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Goodenough volcano

volcanic field 220 m / 722 ft
D'Entrecasteaux Islands, Papua New Guinea, -9.48°S / 150.35°E
Current status: dormant (1 out of 5)
Typical eruption style: effusive, lava dome building
Goodenough volcano eruptions: unknown No recent earthquakes
TimeMag. / DepthDistanceLocation
Goodenough (Nidula) Island is a roughly circular volcanic island with 26 km diameter and the westernmost of the D'Entrecasteaux Islands off the NE end of New Guinea. Goodenough volcano contains several young basaltic-andesite and andesitic eruptive centers which may only be a few hundred years old.
At present, there are thermal areas and hot springs in several areas, including 1.5 km north-west of Nou Nou, south-west of Wakala Hill, on the coast east of Bolu Bolu, and 3 km north of Bolu Bolu.
Goodenough Island with its very steep cliffs might be one of the steepest islands in the world.

Background:

The volcanic centers of Goodenough Island are located around the margins of fault-bounded metamorphic rocks that form the central part of Goodenough Island. They can be roughly divided into a younger southeastern and an older northern area.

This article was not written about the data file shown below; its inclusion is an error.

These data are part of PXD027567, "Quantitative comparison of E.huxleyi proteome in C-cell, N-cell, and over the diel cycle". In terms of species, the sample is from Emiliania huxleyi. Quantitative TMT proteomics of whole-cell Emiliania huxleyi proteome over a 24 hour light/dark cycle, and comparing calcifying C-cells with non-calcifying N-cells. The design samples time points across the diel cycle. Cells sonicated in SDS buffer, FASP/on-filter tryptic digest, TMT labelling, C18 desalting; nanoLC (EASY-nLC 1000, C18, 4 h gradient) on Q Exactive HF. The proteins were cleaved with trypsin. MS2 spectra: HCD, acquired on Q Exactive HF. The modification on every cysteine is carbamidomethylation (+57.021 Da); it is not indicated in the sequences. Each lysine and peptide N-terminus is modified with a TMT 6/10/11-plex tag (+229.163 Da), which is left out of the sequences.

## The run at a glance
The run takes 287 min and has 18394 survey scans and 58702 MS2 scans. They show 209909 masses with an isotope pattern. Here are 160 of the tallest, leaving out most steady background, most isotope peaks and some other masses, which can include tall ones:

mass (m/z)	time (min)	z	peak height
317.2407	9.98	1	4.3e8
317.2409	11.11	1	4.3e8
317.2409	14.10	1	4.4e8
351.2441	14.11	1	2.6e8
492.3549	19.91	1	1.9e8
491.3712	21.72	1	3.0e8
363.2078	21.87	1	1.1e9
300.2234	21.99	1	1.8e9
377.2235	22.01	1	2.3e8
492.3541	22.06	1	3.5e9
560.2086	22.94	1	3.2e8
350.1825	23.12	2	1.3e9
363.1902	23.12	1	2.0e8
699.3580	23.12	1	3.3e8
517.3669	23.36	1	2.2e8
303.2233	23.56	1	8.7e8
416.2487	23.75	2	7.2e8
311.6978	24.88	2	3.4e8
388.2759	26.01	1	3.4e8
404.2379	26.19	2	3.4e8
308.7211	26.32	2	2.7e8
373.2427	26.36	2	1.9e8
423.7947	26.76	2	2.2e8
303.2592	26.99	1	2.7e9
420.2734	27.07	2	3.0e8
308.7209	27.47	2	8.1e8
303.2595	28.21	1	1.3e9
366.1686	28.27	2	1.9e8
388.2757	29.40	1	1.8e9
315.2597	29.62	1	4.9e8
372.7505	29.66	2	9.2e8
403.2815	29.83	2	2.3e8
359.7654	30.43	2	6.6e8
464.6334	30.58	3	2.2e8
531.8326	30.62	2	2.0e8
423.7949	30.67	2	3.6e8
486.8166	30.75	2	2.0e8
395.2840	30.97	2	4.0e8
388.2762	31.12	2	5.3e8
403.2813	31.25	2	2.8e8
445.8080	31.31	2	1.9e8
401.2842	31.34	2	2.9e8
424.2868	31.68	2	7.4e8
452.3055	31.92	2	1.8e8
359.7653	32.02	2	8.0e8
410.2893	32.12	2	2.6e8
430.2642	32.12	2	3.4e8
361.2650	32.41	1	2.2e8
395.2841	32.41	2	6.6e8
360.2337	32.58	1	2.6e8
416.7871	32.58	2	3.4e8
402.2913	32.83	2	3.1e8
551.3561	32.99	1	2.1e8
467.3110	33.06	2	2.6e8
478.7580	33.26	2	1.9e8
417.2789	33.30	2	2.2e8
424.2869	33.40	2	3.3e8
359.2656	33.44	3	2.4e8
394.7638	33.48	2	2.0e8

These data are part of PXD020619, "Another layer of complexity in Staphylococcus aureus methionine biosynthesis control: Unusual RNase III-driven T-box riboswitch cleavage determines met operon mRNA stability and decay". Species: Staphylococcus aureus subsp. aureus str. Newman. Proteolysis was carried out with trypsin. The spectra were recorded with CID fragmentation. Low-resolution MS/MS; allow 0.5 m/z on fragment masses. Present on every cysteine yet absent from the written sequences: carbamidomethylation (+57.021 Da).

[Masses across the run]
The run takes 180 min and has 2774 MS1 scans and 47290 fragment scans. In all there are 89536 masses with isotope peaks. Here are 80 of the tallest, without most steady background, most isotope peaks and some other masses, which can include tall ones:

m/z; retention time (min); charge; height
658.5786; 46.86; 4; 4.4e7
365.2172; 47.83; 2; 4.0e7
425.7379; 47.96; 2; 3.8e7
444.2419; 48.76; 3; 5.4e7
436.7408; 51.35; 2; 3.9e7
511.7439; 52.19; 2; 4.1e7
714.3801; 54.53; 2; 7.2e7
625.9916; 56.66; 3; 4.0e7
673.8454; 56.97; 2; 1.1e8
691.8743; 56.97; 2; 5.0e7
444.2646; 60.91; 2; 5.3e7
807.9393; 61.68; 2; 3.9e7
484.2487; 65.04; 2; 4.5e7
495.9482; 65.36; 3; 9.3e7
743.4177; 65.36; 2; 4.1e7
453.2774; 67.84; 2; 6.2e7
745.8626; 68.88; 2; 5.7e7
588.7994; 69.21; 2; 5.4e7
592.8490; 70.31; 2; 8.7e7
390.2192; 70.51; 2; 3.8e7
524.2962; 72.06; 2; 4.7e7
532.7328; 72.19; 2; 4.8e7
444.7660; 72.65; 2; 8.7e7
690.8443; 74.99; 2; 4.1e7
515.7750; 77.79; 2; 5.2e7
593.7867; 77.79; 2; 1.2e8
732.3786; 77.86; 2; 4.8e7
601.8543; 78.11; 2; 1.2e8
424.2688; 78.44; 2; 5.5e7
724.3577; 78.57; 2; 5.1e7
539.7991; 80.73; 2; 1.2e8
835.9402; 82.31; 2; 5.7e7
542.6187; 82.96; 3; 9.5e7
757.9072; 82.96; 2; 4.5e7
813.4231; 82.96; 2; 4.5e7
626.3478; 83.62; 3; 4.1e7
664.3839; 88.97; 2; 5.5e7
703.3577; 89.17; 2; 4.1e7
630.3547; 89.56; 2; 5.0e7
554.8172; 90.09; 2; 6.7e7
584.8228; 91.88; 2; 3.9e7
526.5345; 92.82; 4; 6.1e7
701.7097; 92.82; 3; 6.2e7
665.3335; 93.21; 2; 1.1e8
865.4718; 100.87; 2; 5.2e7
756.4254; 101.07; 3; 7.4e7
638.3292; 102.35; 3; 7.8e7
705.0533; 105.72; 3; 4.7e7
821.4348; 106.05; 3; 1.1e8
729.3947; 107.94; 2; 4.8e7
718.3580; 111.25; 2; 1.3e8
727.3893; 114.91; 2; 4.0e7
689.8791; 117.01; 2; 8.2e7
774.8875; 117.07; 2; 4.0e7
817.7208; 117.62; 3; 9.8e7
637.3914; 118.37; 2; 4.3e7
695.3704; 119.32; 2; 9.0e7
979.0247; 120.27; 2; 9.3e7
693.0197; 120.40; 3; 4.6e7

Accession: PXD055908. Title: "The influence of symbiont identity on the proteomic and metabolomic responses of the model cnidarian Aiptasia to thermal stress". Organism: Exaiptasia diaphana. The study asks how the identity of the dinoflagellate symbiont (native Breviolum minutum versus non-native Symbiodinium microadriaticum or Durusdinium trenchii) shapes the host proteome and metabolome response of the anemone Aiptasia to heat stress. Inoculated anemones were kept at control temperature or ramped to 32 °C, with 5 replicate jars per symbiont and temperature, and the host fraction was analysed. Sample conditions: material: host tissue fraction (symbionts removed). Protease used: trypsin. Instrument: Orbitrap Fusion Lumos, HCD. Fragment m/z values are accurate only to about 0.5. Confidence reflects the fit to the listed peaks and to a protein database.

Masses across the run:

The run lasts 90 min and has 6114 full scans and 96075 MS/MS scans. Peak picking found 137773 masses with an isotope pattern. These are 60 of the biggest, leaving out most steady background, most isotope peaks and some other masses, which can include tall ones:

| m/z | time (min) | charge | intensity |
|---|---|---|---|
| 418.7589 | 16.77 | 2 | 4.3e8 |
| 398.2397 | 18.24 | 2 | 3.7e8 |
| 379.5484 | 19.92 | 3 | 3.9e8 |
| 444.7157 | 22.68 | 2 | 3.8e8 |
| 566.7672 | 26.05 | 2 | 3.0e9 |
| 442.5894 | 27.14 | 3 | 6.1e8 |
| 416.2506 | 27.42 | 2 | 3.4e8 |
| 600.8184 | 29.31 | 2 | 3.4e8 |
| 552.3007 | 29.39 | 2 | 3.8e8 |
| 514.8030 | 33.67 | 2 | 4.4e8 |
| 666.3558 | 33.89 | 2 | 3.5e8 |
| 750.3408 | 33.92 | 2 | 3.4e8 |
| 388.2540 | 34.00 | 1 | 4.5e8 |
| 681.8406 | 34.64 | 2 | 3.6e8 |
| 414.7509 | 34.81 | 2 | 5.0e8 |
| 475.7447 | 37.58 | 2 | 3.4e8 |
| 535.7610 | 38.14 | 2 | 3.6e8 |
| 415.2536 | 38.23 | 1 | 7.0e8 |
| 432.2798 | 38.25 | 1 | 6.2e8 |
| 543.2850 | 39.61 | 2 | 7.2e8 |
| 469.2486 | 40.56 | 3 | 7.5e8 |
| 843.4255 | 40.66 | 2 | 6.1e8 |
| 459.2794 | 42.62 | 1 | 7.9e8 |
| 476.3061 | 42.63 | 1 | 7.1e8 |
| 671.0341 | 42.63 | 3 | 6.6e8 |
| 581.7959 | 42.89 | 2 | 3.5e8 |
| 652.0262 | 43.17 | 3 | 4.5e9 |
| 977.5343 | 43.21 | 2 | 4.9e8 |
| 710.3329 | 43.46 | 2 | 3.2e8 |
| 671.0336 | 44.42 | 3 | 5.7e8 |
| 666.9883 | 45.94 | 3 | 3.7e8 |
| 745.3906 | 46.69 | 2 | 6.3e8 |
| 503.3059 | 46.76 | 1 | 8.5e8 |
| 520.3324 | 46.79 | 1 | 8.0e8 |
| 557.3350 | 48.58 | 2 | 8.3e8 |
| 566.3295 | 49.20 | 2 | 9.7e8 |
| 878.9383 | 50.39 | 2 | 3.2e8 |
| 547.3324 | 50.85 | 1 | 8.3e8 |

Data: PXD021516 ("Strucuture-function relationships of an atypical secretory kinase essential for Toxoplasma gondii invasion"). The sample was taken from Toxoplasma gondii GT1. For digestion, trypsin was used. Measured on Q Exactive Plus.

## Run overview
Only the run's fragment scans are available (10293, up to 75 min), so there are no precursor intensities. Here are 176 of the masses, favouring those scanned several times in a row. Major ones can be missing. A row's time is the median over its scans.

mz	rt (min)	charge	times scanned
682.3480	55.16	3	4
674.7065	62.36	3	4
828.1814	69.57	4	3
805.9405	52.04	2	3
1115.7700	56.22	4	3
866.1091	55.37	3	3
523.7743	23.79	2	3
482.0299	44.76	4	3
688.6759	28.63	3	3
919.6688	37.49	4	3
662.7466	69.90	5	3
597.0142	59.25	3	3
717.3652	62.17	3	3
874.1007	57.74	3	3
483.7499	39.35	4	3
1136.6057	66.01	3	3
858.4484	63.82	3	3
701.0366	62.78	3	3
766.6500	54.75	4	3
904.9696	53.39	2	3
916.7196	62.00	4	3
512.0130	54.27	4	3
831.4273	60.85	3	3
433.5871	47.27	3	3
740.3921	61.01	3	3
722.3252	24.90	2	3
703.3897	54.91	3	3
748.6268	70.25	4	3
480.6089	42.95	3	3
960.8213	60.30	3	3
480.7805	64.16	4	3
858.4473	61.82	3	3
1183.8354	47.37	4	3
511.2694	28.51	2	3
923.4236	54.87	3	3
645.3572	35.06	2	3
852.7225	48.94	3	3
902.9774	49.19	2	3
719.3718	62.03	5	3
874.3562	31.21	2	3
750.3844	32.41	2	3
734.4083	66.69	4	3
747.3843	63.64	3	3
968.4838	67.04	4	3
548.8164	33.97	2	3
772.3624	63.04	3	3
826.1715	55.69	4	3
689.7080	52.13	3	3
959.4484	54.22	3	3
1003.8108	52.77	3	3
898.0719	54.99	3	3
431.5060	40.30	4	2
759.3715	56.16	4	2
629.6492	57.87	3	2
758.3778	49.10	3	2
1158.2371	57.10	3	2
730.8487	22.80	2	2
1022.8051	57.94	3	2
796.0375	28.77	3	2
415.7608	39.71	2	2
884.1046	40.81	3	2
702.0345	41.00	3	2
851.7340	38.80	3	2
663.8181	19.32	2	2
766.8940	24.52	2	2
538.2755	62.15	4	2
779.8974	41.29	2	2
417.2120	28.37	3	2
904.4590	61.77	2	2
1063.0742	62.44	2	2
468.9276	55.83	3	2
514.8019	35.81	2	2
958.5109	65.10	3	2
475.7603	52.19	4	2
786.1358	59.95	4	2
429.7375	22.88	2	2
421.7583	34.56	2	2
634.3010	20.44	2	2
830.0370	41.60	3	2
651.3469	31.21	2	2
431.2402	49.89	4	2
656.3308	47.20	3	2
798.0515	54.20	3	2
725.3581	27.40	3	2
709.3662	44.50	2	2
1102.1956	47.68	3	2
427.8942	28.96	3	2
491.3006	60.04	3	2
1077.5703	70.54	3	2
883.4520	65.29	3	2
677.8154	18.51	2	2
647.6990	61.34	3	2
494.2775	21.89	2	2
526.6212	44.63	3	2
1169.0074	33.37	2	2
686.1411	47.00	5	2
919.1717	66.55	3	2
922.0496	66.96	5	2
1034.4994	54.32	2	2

Southeastern Goodenough Island
The volcanic vents of southeastern Goodenough Island cover an area of about 30 km2 and extend from Gunawala Creek in the north to the Kilia coast in the south-west and Wagipa Island in the south-east. The youngest volcanic featuresa are 4 cones, inlcuding the Walilagi Cones, are located at the SE end of the island. These well-developed cinder cones with associated blocky lava flows on the northern and eastern flanks of the Bwaido Peninsula have probably erupted within the past few hundred years.

Northern Goodenough Island
Mount Oiava'ai is a 450 m high and 1.5 km wide lava dome on the northern alluvial plain. Wataluma Hill is the highest of a group of rounded cones rising above the plain in the NE of Goodenough Island. The small Nuamata Island off the north coast of Goodenough Island is a lava dome that erupted olivine-bearing andesite. A lava flow dipping 55 deg to the west is a prominent feature.

Sources:
- Smithsonian / GVP volcano information
- Smith I E M (1981) "Young volcanoes in eastern Papua", Geol Surv Papua New Guinea Mem, 10, pp 257-265
- Cooke R J S, Johnson R W (1978) "Volcanoes and volcanology in Papua New Guinea", Geol Surv Papua New Guinea Rpt, 78/2: pp 1-46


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